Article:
A maqsurah is a secondary side room off the sanctuary in some modern Coptic churches; it is frequently linked with the sanctuary by an opening like a window in the wall. Functionally it serves as a special prayer room for women and is therefore always adorned with a representation of the Virgin, in addition to numerous other icons. Furthermore, through the wall opening mentioned, the room can also be used for the receiving of communion.
Genetically the maqsurah is probably derived from the governor’s box of the same name beside the mihrab in the mosque. It was introduced there at the beginning of the Umayyad period, as a precaution against attacks upon the governor. There are early examples from Cairo in the al- Azhar mosque, built in A.D. 971 (Maqrizi, 1970, Vol. 1, p. 465), and in the Ibn Tulun mosque (Maqrizi, Vol. 1, p. 466). How far there are links with corresponding structures in Byzantine architecture is so far not clear.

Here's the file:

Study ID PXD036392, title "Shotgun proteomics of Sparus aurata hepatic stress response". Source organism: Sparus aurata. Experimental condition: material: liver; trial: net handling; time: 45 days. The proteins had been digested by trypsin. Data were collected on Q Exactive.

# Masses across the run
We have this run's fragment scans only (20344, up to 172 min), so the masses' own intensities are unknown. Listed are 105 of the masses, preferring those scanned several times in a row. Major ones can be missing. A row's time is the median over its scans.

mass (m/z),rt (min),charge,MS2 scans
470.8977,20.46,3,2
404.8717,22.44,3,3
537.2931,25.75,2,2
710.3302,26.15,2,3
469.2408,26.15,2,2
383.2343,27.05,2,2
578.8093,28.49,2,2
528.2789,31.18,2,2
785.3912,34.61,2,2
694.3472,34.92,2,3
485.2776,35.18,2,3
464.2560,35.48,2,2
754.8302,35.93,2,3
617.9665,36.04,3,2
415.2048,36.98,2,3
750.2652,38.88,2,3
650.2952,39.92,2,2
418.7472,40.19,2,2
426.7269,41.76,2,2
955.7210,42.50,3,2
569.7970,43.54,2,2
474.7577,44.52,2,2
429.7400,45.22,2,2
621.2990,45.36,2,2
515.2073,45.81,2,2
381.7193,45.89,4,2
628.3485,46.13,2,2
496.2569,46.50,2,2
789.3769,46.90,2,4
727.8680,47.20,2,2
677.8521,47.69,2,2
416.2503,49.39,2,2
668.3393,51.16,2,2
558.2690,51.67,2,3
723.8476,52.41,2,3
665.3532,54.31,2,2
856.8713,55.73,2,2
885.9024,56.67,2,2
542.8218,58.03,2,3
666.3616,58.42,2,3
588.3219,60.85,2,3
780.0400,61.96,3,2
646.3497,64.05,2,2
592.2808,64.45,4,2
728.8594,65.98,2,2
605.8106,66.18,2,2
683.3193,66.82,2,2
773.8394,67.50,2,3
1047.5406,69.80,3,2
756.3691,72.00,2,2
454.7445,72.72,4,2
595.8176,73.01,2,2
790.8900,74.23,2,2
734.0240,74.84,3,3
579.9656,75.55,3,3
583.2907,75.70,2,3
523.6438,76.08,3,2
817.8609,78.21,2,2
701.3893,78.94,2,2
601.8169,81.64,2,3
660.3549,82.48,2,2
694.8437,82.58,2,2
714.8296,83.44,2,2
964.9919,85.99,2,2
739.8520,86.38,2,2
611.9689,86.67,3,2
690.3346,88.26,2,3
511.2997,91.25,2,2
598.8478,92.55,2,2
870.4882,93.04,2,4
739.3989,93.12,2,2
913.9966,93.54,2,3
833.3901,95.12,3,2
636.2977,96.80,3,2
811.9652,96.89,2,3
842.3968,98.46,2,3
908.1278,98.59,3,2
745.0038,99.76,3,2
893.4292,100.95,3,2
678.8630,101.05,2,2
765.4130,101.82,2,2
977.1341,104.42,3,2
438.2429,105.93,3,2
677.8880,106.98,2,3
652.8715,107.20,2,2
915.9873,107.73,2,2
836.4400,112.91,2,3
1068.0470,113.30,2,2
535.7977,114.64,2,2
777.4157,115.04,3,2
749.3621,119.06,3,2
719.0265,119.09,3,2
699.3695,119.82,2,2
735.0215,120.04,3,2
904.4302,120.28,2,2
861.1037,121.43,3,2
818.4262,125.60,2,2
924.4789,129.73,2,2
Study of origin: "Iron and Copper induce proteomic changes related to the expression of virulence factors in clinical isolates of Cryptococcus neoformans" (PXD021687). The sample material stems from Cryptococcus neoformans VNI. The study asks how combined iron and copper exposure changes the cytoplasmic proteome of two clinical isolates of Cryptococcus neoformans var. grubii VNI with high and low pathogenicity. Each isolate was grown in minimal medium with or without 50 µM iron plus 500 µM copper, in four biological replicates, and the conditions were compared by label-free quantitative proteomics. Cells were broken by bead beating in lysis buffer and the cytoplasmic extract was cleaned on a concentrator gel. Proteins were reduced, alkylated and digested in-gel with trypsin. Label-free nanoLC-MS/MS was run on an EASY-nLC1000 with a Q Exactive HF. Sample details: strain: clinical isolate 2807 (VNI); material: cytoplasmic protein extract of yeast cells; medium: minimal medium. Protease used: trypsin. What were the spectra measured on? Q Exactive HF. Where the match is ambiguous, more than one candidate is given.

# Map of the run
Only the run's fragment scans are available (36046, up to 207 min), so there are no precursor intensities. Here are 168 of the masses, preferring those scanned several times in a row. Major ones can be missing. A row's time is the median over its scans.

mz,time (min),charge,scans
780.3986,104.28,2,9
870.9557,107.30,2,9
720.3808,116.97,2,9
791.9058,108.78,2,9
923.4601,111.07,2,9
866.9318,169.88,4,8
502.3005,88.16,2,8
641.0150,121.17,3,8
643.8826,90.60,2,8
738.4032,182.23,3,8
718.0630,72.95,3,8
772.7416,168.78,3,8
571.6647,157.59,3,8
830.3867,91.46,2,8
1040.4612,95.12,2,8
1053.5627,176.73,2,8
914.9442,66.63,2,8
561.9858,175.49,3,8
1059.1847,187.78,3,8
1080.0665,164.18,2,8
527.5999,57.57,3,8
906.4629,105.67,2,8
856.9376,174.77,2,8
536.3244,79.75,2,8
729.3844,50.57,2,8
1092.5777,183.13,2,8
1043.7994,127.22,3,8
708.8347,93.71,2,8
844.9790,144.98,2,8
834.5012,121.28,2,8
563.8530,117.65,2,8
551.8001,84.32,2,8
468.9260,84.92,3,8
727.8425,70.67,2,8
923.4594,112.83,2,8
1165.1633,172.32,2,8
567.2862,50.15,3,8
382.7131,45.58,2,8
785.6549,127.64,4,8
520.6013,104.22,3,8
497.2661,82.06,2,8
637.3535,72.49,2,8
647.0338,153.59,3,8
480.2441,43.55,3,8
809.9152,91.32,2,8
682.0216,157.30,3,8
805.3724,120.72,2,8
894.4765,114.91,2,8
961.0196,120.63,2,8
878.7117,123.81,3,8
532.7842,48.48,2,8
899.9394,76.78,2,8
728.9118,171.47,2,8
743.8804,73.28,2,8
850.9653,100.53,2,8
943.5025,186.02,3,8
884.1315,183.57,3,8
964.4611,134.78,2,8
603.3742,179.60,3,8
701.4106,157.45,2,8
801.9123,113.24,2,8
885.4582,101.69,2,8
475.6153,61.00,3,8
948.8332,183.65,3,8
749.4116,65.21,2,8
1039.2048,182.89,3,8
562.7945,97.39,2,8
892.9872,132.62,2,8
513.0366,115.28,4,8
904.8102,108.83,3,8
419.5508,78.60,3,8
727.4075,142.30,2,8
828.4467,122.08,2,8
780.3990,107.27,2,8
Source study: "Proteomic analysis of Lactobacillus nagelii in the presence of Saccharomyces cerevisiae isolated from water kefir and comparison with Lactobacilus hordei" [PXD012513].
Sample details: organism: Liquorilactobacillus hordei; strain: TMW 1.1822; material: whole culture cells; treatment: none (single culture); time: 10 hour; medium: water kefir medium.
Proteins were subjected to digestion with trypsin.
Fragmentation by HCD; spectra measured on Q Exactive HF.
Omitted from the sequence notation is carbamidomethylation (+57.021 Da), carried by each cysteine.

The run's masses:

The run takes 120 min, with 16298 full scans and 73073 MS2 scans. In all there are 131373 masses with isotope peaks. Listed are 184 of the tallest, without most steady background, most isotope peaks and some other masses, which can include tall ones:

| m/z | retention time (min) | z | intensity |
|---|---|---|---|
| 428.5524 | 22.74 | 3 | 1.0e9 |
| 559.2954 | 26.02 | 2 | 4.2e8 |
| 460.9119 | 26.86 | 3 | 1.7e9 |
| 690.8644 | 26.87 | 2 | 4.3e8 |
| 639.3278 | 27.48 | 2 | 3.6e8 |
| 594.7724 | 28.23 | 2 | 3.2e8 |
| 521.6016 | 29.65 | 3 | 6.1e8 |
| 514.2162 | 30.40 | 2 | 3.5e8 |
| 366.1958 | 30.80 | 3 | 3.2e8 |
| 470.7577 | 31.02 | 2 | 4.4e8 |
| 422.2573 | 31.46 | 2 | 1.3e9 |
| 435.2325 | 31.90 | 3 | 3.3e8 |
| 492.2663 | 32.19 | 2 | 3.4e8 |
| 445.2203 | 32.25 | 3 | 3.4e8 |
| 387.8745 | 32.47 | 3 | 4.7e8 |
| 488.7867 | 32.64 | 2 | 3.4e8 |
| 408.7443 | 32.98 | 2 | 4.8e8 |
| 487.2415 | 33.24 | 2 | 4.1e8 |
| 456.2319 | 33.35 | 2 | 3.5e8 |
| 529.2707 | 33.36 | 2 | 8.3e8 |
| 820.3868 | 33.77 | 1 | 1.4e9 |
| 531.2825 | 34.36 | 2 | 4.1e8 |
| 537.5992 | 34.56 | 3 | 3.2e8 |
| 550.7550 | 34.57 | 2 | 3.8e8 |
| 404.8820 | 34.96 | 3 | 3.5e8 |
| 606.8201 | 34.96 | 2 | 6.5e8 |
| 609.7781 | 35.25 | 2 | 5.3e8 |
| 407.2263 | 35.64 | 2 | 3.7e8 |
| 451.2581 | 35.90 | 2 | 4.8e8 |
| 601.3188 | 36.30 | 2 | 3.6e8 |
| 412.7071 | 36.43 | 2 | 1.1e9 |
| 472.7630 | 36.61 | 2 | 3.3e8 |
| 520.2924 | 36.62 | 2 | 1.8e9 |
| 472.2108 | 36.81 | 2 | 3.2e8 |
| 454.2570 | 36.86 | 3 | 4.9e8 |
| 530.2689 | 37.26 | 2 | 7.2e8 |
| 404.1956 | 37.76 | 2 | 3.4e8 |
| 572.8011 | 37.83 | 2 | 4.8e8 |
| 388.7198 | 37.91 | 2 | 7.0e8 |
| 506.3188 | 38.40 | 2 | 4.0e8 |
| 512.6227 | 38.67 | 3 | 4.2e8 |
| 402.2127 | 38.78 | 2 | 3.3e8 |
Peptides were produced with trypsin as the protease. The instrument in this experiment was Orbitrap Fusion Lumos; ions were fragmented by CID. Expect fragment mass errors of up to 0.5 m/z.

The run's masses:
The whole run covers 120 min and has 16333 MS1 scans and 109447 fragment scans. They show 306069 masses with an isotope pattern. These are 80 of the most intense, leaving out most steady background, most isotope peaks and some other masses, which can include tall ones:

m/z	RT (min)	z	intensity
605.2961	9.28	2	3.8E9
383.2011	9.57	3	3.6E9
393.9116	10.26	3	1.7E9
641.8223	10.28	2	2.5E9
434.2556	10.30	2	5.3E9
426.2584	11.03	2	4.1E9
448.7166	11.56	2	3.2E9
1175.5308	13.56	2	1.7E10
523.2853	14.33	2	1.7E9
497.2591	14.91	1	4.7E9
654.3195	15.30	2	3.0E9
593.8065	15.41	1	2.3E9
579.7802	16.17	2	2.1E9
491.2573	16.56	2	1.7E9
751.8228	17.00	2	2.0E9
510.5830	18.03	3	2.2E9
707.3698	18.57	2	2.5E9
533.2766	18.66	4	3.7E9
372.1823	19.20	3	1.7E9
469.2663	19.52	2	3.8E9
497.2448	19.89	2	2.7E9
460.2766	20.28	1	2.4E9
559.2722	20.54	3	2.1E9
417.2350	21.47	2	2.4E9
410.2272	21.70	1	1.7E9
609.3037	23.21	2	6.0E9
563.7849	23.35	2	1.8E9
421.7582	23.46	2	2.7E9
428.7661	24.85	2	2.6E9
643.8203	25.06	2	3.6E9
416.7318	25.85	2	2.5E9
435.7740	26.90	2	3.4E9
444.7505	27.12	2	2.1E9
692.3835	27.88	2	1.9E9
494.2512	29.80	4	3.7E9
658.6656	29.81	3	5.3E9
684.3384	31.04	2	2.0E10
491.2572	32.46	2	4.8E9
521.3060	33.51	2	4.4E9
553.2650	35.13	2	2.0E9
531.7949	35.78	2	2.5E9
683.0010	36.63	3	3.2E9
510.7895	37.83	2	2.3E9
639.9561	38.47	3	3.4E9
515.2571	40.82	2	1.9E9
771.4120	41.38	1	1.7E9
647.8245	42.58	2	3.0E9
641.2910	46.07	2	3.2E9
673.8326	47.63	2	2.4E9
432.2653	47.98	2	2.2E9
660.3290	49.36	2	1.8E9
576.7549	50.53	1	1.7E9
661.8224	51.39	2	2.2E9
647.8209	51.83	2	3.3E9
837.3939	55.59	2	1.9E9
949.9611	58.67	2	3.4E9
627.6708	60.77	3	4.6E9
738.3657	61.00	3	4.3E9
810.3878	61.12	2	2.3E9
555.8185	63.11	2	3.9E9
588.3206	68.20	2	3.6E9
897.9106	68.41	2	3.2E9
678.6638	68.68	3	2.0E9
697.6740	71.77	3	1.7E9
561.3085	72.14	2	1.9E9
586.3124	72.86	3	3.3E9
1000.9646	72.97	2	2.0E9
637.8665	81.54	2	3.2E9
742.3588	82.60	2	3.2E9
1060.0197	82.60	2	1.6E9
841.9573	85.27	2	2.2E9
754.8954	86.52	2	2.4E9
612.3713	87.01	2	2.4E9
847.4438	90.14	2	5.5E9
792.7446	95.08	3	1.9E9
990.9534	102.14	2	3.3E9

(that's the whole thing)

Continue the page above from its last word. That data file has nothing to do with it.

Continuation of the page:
- Diez, E. “Maqsura.” In Enzyklopedia des Islam, Vol. 3, pp. 394-95. Leiden, 1936.